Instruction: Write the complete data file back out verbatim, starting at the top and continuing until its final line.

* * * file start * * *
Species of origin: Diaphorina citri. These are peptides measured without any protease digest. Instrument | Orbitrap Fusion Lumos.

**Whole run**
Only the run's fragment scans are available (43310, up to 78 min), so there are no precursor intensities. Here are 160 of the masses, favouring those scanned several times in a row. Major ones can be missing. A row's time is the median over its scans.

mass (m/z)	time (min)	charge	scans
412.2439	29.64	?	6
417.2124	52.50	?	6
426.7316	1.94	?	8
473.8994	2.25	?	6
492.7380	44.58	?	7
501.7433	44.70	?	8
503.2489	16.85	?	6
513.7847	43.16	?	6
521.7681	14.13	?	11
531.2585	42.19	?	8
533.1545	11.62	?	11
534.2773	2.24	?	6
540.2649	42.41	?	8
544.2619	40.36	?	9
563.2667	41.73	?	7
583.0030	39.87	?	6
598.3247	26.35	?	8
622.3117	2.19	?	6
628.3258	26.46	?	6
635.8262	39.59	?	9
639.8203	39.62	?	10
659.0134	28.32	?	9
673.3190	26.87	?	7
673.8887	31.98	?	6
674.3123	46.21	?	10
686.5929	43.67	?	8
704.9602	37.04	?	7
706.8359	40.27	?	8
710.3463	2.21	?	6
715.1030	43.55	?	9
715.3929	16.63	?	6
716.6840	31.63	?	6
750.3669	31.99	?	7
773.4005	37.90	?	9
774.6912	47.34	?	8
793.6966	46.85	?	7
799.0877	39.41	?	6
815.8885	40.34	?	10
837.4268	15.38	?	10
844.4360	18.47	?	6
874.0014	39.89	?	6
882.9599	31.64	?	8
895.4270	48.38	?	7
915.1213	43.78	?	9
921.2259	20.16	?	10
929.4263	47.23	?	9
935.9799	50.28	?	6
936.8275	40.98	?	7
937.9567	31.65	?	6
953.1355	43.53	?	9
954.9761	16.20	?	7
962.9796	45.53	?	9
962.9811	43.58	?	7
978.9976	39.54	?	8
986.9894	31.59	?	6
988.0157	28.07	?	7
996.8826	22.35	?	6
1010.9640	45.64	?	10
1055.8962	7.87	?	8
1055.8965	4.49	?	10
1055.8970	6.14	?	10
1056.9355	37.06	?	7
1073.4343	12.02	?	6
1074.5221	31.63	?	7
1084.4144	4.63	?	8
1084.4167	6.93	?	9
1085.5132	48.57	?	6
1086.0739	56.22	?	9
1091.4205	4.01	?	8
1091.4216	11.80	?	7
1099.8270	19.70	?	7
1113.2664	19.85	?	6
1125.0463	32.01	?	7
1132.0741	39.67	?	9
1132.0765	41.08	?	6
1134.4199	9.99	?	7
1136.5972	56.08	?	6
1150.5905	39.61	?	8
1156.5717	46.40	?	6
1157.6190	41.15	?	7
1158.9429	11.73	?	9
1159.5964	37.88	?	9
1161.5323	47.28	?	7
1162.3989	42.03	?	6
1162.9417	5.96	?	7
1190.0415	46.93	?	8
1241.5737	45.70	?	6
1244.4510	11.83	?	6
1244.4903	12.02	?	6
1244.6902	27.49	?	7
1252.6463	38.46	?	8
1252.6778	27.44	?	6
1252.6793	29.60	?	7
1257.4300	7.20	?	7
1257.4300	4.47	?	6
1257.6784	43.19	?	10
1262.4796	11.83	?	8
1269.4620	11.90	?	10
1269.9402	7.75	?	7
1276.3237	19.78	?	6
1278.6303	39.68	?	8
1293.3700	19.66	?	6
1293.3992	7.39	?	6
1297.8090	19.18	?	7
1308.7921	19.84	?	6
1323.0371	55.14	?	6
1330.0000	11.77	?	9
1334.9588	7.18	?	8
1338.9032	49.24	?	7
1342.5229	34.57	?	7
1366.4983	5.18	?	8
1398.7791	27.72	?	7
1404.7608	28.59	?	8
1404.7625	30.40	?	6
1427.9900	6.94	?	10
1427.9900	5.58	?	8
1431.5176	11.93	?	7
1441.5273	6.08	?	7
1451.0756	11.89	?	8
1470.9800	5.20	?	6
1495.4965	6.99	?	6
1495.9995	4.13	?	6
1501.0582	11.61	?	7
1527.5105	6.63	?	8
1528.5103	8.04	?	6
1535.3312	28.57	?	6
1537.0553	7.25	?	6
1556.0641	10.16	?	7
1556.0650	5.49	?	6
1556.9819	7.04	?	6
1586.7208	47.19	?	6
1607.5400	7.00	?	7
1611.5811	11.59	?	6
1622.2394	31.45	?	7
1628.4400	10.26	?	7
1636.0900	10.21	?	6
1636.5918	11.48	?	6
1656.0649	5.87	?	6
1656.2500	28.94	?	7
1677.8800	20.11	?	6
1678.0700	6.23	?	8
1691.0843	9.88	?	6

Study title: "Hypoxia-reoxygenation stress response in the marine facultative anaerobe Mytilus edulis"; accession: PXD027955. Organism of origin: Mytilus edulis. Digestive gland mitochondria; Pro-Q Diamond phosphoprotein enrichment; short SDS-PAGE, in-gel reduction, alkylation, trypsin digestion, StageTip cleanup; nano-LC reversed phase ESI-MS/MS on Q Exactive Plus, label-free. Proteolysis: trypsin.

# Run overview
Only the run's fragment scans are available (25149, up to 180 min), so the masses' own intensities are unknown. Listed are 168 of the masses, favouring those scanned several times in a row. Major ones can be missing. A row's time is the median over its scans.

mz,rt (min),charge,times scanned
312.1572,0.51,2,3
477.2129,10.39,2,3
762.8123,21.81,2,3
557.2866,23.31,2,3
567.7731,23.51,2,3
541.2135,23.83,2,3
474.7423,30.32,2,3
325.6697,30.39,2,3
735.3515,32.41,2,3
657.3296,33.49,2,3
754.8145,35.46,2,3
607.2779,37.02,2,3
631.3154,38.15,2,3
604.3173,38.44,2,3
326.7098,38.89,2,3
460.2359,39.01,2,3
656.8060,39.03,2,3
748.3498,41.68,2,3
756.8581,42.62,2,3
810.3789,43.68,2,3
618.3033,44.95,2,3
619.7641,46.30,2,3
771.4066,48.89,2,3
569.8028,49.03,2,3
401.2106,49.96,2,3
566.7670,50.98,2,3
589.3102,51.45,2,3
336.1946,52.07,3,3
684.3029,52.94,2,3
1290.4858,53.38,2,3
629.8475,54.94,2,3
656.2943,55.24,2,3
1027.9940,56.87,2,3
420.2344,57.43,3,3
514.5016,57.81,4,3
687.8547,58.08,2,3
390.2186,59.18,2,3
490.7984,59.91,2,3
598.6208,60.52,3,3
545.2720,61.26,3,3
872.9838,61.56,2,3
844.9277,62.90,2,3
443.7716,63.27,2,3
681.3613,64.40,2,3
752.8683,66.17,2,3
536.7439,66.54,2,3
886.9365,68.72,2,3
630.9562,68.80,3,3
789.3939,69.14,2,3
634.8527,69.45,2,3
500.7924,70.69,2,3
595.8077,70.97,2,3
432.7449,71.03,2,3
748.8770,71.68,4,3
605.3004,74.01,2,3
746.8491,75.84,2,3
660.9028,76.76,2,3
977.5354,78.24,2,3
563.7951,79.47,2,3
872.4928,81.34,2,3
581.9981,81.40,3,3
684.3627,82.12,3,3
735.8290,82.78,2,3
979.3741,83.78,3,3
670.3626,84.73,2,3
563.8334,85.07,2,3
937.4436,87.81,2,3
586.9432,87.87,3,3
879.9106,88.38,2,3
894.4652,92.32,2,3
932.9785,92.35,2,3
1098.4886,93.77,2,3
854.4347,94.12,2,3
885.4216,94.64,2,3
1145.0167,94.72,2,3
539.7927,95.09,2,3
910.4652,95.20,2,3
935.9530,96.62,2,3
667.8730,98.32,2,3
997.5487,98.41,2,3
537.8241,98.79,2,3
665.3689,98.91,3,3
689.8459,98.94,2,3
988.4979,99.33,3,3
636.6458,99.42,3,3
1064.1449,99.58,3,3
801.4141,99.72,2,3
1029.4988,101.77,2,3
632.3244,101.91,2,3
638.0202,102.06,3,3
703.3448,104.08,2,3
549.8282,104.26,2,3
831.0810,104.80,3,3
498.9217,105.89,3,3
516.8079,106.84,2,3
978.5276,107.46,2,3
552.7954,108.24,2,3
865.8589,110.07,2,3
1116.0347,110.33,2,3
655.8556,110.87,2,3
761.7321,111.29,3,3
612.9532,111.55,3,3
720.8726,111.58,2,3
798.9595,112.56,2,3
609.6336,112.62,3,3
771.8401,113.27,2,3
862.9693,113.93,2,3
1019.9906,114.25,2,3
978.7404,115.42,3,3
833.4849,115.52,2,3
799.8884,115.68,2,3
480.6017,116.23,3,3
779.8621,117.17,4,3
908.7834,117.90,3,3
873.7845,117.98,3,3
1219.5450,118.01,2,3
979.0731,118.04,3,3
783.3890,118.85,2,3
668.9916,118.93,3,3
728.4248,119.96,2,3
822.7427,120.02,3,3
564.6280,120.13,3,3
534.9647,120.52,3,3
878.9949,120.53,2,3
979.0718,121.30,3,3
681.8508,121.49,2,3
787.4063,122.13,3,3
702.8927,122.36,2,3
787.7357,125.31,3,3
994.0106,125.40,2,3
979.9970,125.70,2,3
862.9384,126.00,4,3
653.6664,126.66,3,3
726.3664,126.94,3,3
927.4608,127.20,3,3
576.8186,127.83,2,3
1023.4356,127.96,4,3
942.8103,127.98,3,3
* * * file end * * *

Species of origin: Diaphorina citri. These are peptides measured without any protease digest. Instrument | Orbitrap Fusion Lumos.

**Whole run**
Only the run's fragment scans are available (43310, up to 78 min), so there are no precursor intensities. Here are 160 of the masses, favouring those scanned several times in a row. Major ones can be missing. A row's time is the median over its scans.

mass (m/z)	time (min)	charge	scans
412.2439	29.64	?	6
417.2124	52.50	?	6
426.7316	1.94	?	8
473.8994	2.25	?	6
492.7380	44.58	?	7
501.7433	44.70	?	8
503.2489	16.85	?	6
513.7847	43.16	?	6
521.7681	14.13	?	11
531.2585	42.19	?	8
533.1545	11.62	?	11
534.2773	2.24	?	6
540.2649	42.41	?	8
544.2619	40.36	?	9
563.2667	41.73	?	7
583.0030	39.87	?	6
598.3247	26.35	?	8
622.3117	2.19	?	6
628.3258	26.46	?	6
635.8262	39.59	?	9
639.8203	39.62	?	10
659.0134	28.32	?	9
673.3190	26.87	?	7
673.8887	31.98	?	6
674.3123	46.21	?	10
686.5929	43.67	?	8
704.9602	37.04	?	7
706.8359	40.27	?	8
710.3463	2.21	?	6
715.1030	43.55	?	9
715.3929	16.63	?	6
716.6840	31.63	?	6
750.3669	31.99	?	7
773.4005	37.90	?	9
774.6912	47.34	?	8
793.6966	46.85	?	7
799.0877	39.41	?	6
815.8885	40.34	?	10
837.4268	15.38	?	10
844.4360	18.47	?	6
874.0014	39.89	?	6
882.9599	31.64	?	8
895.4270	48.38	?	7
915.1213	43.78	?	9
921.2259	20.16	?	10
929.4263	47.23	?	9
935.9799	50.28	?	6
936.8275	40.98	?	7
937.9567	31.65	?	6
953.1355	43.53	?	9
954.9761	16.20	?	7
962.9796	45.53	?	9
962.9811	43.58	?	7
978.9976	39.54	?	8
986.9894	31.59	?	6
988.0157	28.07	?	7
996.8826	22.35	?	6
1010.9640	45.64	?	10
1055.8962	7.87	?	8
1055.8965	4.49	?	10
1055.8970	6.14	?	10
1056.9355	37.06	?	7
1073.4343	12.02	?	6
1074.5221	31.63	?	7
1084.4144	4.63	?	8
1084.4167	6.93	?	9
1085.5132	48.57	?	6
1086.0739	56.22	?	9
1091.4205	4.01	?	8
1091.4216	11.80	?	7
1099.8270	19.70	?	7
1113.2664	19.85	?	6
1125.0463	32.01	?	7
1132.0741	39.67	?	9
1132.0765	41.08	?	6
1134.4199	9.99	?	7
1136.5972	56.08	?	6
1150.5905	39.61	?	8
1156.5717	46.40	?	6
1157.6190	41.15	?	7
1158.9429	11.73	?	9
1159.5964	37.88	?	9
1161.5323	47.28	?	7
1162.3989	42.03	?	6
1162.9417	5.96	?	7
1190.0415	46.93	?	8
1241.5737	45.70	?	6
1244.4510	11.83	?	6
1244.4903	12.02	?	6
1244.6902	27.49	?	7
1252.6463	38.46	?	8
1252.6778	27.44	?	6
1252.6793	29.60	?	7
1257.4300	7.20	?	7
1257.4300	4.47	?	6
1257.6784	43.19	?	10
1262.4796	11.83	?	8
1269.4620	11.90	?	10
1269.9402	7.75	?	7
1276.3237	19.78	?	6
1278.6303	39.68	?	8
1293.3700	19.66	?	6
1293.3992	7.39	?	6
1297.8090	19.18	?	7
1308.7921	19.84	?	6
1323.0371	55.14	?	6
1330.0000	11.77	?	9
1334.9588	7.18	?	8
1338.9032	49.24	?	7
1342.5229	34.57	?	7
1366.4983	5.18	?	8
1398.7791	27.72	?	7
1404.7608	28.59	?	8
1404.7625	30.40	?	6
1427.9900	6.94	?	10
1427.9900	5.58	?	8
1431.5176	11.93	?	7
1441.5273	6.08	?	7
1451.0756	11.89	?	8
1470.9800	5.20	?	6
1495.4965	6.99	?	6
1495.9995	4.13	?	6
1501.0582	11.61	?	7
1527.5105	6.63	?	8
1528.5103	8.04	?	6
1535.3312	28.57	?	6
1537.0553	7.25	?	6
1556.0641	10.16	?	7
1556.0650	5.49	?	6
1556.9819	7.04	?	6
1586.7208	47.19	?	6
1607.5400	7.00	?	7
1611.5811	11.59	?	6
1622.2394	31.45	?	7
1628.4400	10.26	?	7
1636.0900	10.21	?	6
1636.5918	11.48	?	6
1656.0649	5.87	?	6
1656.2500	28.94	?	7
1677.8800	20.11	?	6
1678.0700	6.23	?	8
1691.0843	9.88	?	6

Study title: "Hypoxia-reoxygenation stress response in the marine facultative anaerobe Mytilus edulis"; accession: PXD027955. Organism of origin: Mytilus edulis. Digestive gland mitochondria; Pro-Q Diamond phosphoprotein enrichment; short SDS-PAGE, in-gel reduction, alkylation, trypsin digestion, StageTip cleanup; nano-LC reversed phase ESI-MS/MS on Q Exactive Plus, label-free. Proteolysis: trypsin.

# Run overview
Only the run's fragment scans are available (25149, up to 180 min), so the masses' own intensities are unknown. Listed are 168 of the masses, favouring those scanned several times in a row. Major ones can be missing. A row's time is the median over its scans.

mz,rt (min),charge,times scanned
312.1572,0.51,2,3
477.2129,10.39,2,3
762.8123,21.81,2,3
557.2866,23.31,2,3
567.7731,23.51,2,3
541.2135,23.83,2,3
474.7423,30.32,2,3
325.6697,30.39,2,3
735.3515,32.41,2,3
657.3296,33.49,2,3
754.8145,35.46,2,3
607.2779,37.02,2,3
631.3154,38.15,2,3
604.3173,38.44,2,3
326.7098,38.89,2,3
460.2359,39.01,2,3
656.8060,39.03,2,3
748.3498,41.68,2,3
756.8581,42.62,2,3
810.3789,43.68,2,3
618.3033,44.95,2,3
619.7641,46.30,2,3
771.4066,48.89,2,3
569.8028,49.03,2,3
401.2106,49.96,2,3
566.7670,50.98,2,3
589.3102,51.45,2,3
336.1946,52.07,3,3
684.3029,52.94,2,3
1290.4858,53.38,2,3
629.8475,54.94,2,3
656.2943,55.24,2,3
1027.9940,56.87,2,3
420.2344,57.43,3,3
514.5016,57.81,4,3
687.8547,58.08,2,3
390.2186,59.18,2,3
490.7984,59.91,2,3
598.6208,60.52,3,3
545.2720,61.26,3,3
872.9838,61.56,2,3
844.9277,62.90,2,3
443.7716,63.27,2,3
681.3613,64.40,2,3
752.8683,66.17,2,3
536.7439,66.54,2,3
886.9365,68.72,2,3
630.9562,68.80,3,3
789.3939,69.14,2,3
634.8527,69.45,2,3
500.7924,70.69,2,3
595.8077,70.97,2,3
432.7449,71.03,2,3
748.8770,71.68,4,3
605.3004,74.01,2,3
746.8491,75.84,2,3
660.9028,76.76,2,3
977.5354,78.24,2,3
563.7951,79.47,2,3
872.4928,81.34,2,3
581.9981,81.40,3,3
684.3627,82.12,3,3
735.8290,82.78,2,3
979.3741,83.78,3,3
670.3626,84.73,2,3
563.8334,85.07,2,3
937.4436,87.81,2,3
586.9432,87.87,3,3
879.9106,88.38,2,3
894.4652,92.32,2,3
932.9785,92.35,2,3
1098.4886,93.77,2,3
854.4347,94.12,2,3
885.4216,94.64,2,3
1145.0167,94.72,2,3
539.7927,95.09,2,3
910.4652,95.20,2,3
935.9530,96.62,2,3
667.8730,98.32,2,3
997.5487,98.41,2,3
537.8241,98.79,2,3
665.3689,98.91,3,3
689.8459,98.94,2,3
988.4979,99.33,3,3
636.6458,99.42,3,3
1064.1449,99.58,3,3
801.4141,99.72,2,3
1029.4988,101.77,2,3
632.3244,101.91,2,3
638.0202,102.06,3,3
703.3448,104.08,2,3
549.8282,104.26,2,3
831.0810,104.80,3,3
498.9217,105.89,3,3
516.8079,106.84,2,3
978.5276,107.46,2,3
552.7954,108.24,2,3
865.8589,110.07,2,3
1116.0347,110.33,2,3
655.8556,110.87,2,3
761.7321,111.29,3,3
612.9532,111.55,3,3
720.8726,111.58,2,3
798.9595,112.56,2,3
609.6336,112.62,3,3
771.8401,113.27,2,3
862.9693,113.93,2,3
1019.9906,114.25,2,3
978.7404,115.42,3,3
833.4849,115.52,2,3
799.8884,115.68,2,3
480.6017,116.23,3,3
779.8621,117.17,4,3
908.7834,117.90,3,3
873.7845,117.98,3,3
1219.5450,118.01,2,3
979.0731,118.04,3,3
783.3890,118.85,2,3
668.9916,118.93,3,3
728.4248,119.96,2,3
822.7427,120.02,3,3
564.6280,120.13,3,3
534.9647,120.52,3,3
878.9949,120.53,2,3
979.0718,121.30,3,3
681.8508,121.49,2,3
787.4063,122.13,3,3
702.8927,122.36,2,3
787.7357,125.31,3,3
994.0106,125.40,2,3
979.9970,125.70,2,3
862.9384,126.00,4,3
653.6664,126.66,3,3
726.3664,126.94,3,3
927.4608,127.20,3,3
576.8186,127.83,2,3
1023.4356,127.96,4,3
942.8103,127.98,3,3